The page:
html xmlns="http://www.w3.org/1999/xhtml" xml:lang="en" lang="en"> From the archives: Goes without saying.

Wednesday, September 13, 2006

Goes without saying.

When my Dad was in grad school, he spent a summer running rats in a maze. If you pick a rat up and blow in its face, the rat will run faster to get away from you. My Dad's advisor caught him blowing in a rat's face one day and told him in a stern voice "[Lastname], you blow in one rat's face, you blow in them all." My Dad thought that was the essence of both experimental design and child-raising. I can't think of an occasion when he brought a present to one of us and not the other sister, including birthdays. I heard "blow in one rat's face, you blow in them all" so often that I thought it was an American proverb until college, when I believe Anand gently told me that no one had ever known what I meant by that.

That's why the reactions to this letter in Cary Tennis' column were strange to me. A woman wrote in saying that her 12 year old son was making a good deal of money and wanted to give some of it to help his college age brother through college. I simply do not understand the people who oppose this. My sister and I are both financially independent now; our basic needs are met. I know that if either of us got a windfall, for whatever reason, we would split it without a second thought, simply to keep us even*. Any windfall would be bonus to me, so half a windfall would be bonus to me. My winning the lottery would be exactly the same as my sister winning half the lottery (and the littles winning some chunk). We don't even talk everyday or agree on everything, but my sister is my own self. What is mine is hers; my house and money, should she need it, my debt, should I need hers.

People whose parents couldn't help them don't understand why I have no qualms at all about accepting a college education or medical emergency money or a down payment on a house from my parents**. But I don't, not for an instant. Our familial resources are communal, except that they seem to only flow down the generations. But I also assume that my resources are communal. Should something happen to my parents, it is a fact that my sister and I would pay for our baby siblings' college. On the day my nephews need something, all of mine is available. When I have kids, if I can, I'll give them what my parents gave me. If I can't, my sister will.




*If I didn't need it, I would defer in favor of my nephews. But I would be very surprised if she didn't offer. She has before, in other circumstances.
**I would never take money for a wedding from my parents. That is fortuitous, because I am sure they wouldn't offer.

30 Comments:

Blogger Dubin said...

This is a good example of how everyone brings his own baggage to the money question. Imagine how your outlook would be different if you had a different upbringing, say, if you needed money and no one gave you any because they were too busy fighting with each other or too busy being an alcoholic or what have you. For the record, you know I have the same outlook as you, but I can sort of see how other people aren't as fortunate -- and by fortunate, I don't mean rich, I mean that they don't have the luxury of not thinking about money all the time. They have a lot of financial issues and a lot of debt and regret and ill feelings towards family who didn't help when they could. I think most people have these issues, actually, even if you and I don't.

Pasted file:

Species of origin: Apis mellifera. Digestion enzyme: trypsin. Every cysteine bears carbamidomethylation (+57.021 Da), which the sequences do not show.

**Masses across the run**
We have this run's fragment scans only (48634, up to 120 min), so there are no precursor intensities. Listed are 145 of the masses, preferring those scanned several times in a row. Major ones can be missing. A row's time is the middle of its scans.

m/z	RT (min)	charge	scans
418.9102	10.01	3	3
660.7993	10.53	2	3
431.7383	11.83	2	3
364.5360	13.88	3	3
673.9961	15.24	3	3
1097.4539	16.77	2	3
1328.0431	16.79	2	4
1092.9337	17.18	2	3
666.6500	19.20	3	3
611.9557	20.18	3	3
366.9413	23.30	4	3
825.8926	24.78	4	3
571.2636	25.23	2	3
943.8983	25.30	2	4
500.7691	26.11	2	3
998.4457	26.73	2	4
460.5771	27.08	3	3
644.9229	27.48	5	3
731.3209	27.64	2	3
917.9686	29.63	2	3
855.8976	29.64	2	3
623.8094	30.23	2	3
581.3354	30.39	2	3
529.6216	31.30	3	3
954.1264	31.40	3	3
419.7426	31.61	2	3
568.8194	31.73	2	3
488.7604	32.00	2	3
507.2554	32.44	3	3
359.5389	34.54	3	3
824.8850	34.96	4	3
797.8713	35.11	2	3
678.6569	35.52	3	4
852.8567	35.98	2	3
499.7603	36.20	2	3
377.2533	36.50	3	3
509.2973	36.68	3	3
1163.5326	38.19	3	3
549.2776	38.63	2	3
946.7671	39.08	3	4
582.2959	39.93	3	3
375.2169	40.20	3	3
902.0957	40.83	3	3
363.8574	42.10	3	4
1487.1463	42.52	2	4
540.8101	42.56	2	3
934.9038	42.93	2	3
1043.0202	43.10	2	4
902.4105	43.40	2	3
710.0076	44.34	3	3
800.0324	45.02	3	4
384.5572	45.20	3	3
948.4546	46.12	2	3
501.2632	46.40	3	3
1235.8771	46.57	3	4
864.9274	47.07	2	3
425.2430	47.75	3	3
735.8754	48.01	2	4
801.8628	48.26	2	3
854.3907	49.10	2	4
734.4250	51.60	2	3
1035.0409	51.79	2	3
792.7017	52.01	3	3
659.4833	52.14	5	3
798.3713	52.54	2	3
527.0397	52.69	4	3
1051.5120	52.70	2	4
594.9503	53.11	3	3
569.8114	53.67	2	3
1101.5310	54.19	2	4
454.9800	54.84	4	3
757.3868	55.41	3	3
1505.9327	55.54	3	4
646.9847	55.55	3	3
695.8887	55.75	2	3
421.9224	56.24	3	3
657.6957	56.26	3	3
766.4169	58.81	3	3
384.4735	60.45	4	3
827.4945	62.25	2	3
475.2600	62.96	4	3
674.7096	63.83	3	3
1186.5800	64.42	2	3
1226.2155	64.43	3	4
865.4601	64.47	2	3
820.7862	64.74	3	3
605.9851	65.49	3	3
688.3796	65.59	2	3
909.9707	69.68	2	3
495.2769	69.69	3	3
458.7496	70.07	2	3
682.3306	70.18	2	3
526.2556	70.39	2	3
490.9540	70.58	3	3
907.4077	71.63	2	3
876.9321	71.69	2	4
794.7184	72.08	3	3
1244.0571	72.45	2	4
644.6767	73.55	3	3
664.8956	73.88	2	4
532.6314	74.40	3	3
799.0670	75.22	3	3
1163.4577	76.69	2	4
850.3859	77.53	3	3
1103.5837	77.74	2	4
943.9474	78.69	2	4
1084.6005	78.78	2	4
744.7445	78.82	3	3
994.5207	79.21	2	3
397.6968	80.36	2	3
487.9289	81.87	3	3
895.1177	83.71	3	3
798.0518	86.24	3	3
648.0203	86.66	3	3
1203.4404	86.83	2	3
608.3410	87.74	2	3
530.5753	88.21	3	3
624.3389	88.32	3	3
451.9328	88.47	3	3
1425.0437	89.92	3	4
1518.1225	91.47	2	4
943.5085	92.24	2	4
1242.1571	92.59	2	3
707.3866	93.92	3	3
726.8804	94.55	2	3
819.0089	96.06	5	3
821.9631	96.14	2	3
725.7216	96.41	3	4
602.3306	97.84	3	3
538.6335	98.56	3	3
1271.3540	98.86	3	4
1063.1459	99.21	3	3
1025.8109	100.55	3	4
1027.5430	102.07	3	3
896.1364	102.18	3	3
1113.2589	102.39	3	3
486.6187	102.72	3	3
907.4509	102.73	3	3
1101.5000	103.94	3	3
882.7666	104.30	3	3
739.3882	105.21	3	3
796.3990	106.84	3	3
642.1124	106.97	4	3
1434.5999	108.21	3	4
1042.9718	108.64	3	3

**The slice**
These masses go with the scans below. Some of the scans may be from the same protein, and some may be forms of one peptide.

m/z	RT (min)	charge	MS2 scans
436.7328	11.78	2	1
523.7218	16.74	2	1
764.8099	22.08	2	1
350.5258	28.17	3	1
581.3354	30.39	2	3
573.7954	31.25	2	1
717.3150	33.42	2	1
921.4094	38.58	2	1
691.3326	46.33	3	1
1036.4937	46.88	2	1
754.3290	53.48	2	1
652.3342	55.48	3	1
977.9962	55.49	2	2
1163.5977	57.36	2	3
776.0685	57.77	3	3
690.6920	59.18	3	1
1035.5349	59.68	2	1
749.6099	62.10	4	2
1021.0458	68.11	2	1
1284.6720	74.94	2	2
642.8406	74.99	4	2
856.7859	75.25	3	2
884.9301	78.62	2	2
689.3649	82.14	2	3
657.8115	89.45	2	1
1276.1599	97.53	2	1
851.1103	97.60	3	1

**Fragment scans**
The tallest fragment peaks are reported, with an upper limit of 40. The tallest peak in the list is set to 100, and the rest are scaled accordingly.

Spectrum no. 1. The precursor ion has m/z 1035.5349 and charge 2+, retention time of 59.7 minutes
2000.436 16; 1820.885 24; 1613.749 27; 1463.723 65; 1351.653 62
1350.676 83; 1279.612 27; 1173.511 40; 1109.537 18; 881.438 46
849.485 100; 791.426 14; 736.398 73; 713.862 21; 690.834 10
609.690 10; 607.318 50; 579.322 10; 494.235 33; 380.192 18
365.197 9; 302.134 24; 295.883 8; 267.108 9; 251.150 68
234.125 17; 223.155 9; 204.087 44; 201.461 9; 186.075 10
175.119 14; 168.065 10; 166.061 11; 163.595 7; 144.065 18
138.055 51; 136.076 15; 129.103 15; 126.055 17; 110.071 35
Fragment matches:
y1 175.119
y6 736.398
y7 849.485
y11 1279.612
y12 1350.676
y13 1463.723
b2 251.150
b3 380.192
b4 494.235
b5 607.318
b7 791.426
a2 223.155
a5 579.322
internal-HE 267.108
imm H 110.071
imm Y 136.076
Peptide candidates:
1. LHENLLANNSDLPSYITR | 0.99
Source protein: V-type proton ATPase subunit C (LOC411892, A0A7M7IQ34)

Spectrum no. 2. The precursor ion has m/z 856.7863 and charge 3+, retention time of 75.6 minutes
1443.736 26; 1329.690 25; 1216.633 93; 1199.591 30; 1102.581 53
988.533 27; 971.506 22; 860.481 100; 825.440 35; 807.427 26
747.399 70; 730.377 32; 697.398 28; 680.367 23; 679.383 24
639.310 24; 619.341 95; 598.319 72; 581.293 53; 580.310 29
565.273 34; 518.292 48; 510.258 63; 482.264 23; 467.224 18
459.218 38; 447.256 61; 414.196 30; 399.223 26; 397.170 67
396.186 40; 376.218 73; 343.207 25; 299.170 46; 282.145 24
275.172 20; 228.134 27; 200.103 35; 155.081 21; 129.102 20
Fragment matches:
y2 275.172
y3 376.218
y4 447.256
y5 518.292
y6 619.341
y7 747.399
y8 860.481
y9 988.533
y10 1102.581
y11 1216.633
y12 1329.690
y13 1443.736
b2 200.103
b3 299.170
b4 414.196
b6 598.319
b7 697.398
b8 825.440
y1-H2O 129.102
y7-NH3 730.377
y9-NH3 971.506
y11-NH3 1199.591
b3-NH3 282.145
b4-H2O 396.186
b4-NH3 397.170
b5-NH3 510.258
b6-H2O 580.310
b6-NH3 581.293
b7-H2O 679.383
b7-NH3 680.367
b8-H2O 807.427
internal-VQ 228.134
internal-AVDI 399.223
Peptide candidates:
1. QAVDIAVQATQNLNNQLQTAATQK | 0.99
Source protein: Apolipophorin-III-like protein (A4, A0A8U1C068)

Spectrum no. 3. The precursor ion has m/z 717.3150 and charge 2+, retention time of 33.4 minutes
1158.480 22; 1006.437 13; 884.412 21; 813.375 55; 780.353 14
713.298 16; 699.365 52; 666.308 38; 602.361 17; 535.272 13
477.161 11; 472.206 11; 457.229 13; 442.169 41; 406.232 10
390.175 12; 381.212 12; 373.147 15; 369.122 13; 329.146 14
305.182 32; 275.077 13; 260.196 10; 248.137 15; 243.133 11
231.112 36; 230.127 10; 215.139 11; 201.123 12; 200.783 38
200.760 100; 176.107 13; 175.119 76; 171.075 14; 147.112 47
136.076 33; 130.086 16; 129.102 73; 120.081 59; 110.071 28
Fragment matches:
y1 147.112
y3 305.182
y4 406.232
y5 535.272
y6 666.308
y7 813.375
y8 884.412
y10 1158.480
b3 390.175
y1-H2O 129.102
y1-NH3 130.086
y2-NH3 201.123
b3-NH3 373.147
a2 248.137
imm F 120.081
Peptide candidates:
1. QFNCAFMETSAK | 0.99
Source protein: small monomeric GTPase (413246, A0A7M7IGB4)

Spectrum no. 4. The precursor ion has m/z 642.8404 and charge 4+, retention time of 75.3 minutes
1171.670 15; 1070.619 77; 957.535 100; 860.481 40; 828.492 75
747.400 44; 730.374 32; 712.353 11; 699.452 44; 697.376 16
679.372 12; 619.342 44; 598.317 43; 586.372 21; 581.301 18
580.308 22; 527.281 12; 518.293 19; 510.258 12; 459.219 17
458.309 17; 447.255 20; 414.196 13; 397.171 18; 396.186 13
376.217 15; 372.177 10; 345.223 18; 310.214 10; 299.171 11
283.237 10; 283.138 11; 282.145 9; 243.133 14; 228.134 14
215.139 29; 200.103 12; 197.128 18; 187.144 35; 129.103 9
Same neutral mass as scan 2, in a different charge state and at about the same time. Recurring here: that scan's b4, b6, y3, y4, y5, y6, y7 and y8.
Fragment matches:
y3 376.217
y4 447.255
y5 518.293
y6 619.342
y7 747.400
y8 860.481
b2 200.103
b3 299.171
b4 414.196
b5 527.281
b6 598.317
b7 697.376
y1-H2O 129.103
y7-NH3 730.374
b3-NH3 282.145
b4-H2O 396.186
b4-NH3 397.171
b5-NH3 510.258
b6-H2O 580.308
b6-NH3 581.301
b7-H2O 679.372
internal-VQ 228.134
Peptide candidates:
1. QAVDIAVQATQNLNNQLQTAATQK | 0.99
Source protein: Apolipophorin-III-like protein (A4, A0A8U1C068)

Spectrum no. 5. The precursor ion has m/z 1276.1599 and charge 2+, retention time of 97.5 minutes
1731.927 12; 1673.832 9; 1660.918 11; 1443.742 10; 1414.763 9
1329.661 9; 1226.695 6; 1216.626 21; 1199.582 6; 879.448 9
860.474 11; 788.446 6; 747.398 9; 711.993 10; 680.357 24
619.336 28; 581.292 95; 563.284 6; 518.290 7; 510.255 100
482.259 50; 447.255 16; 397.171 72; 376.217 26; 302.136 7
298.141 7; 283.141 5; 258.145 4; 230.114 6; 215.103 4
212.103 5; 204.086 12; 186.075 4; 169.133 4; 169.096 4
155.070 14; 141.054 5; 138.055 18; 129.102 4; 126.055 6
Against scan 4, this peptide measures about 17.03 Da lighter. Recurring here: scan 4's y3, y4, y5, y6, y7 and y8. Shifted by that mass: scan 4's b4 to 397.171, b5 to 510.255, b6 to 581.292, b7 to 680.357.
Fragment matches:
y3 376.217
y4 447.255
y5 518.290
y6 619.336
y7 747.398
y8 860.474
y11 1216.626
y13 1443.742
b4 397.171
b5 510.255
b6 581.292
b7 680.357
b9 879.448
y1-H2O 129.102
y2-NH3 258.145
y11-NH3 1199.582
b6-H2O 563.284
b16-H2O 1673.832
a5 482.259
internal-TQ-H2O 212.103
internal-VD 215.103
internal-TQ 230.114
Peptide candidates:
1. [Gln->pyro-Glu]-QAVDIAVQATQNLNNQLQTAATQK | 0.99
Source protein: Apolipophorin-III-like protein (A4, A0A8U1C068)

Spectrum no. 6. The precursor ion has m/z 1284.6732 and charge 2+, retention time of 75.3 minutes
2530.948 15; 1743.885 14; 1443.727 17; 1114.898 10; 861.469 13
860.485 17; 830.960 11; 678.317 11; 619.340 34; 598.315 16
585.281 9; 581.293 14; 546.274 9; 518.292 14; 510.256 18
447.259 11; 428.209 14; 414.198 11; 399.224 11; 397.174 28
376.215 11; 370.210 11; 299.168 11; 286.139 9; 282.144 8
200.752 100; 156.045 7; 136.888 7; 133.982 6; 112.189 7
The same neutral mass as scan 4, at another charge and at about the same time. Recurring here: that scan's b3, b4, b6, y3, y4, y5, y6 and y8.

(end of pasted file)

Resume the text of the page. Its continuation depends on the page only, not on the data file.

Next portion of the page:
Some people also have loving parents who are really great and quite well off but have a serious "bootstraps" mentality that precludes giving their adult children money for ANYTHING EVER. I know several people like that.

8:31 PM  
Blogger Megan said...

Honestly, I don't know what that bootstrap mentality accomplishes. I've seen it too, and seen resentment from it. But I don't know that people brought up under that philosophy have a stronger sense of self-reliance and resiliancy. At this point, we're both at the same point of supporting ourselves. I just never had to go through the fear that I would be out on my own. I also think being scared brings out the selfish side of people and can perpetuate the "take care of myself first" mentality.

8:38 PM  
Anonymous Anonymous said...

I think our attitude to money/possessions depends on family background, personal circumstances -as both of you say. Is culture a part of that as well? Is there really something as a "me" generation and "possessive individualism" that goes hand in hand with the culture of capitalism?

billo

10:52 PM  
Blogger Cladeedah said...

Yeah, I'm not really willing to share financial burdens with my sister. Call me crazy, but I like my credit score as it is.

10:57 PM  
Blogger Dennis said...

I think it's a great story, and a kind and generous offer which should be acknowledged and encouraged in the kid. I'm just not sure that the older kid's taking out a year or two of student loans is a real emergency!

Maybe I'm a bootstrapper, but if the older kid is doing well in school and is a leader-type, he should be able to pay off those student loans pretty quickly. I paid all of mine off in just a few years of "real" work, and I was only making $45k! It was a healthy experience and I feel good about it.

(The fact that my dad stole all my college $ after my grandparents died is a totally seperate issue! And I only mention it in the spirit of psycological disclosure.)

Of course you and your sister would help each other out, but she didn't have to give you her savings so you wouldn't have a morgage payment, right?

So I say let the older kid take on some reasonable amount of student loans. The rates are good, payment plans are reasonable, and everything should work out. Save that money for a "real" rainy day. At which time it can be lovingly shoveled over without hesitation!

7:00 AM  
Blogger amanda bee said...

Hmm, I managed to get through school without loans, mostly because I went to public school, but also because I got some serious state support. Still, my parents were adimant that I not take out student loans. At the time I thought it was just them being weird, but then when I left school and came to NYC and could afford to intern at a radio station for six months and I didn't have to dive straight into findinga salary, I understood. I am incredibly glad that I'm not saddled with debt. Most of my friends in NYC (ie, my friends who did not have the magical experience of state subsidized quality education because they aren't from California) are feeling the pinch of their student loans and don't feel like they can afford to take risks with their lives and careers.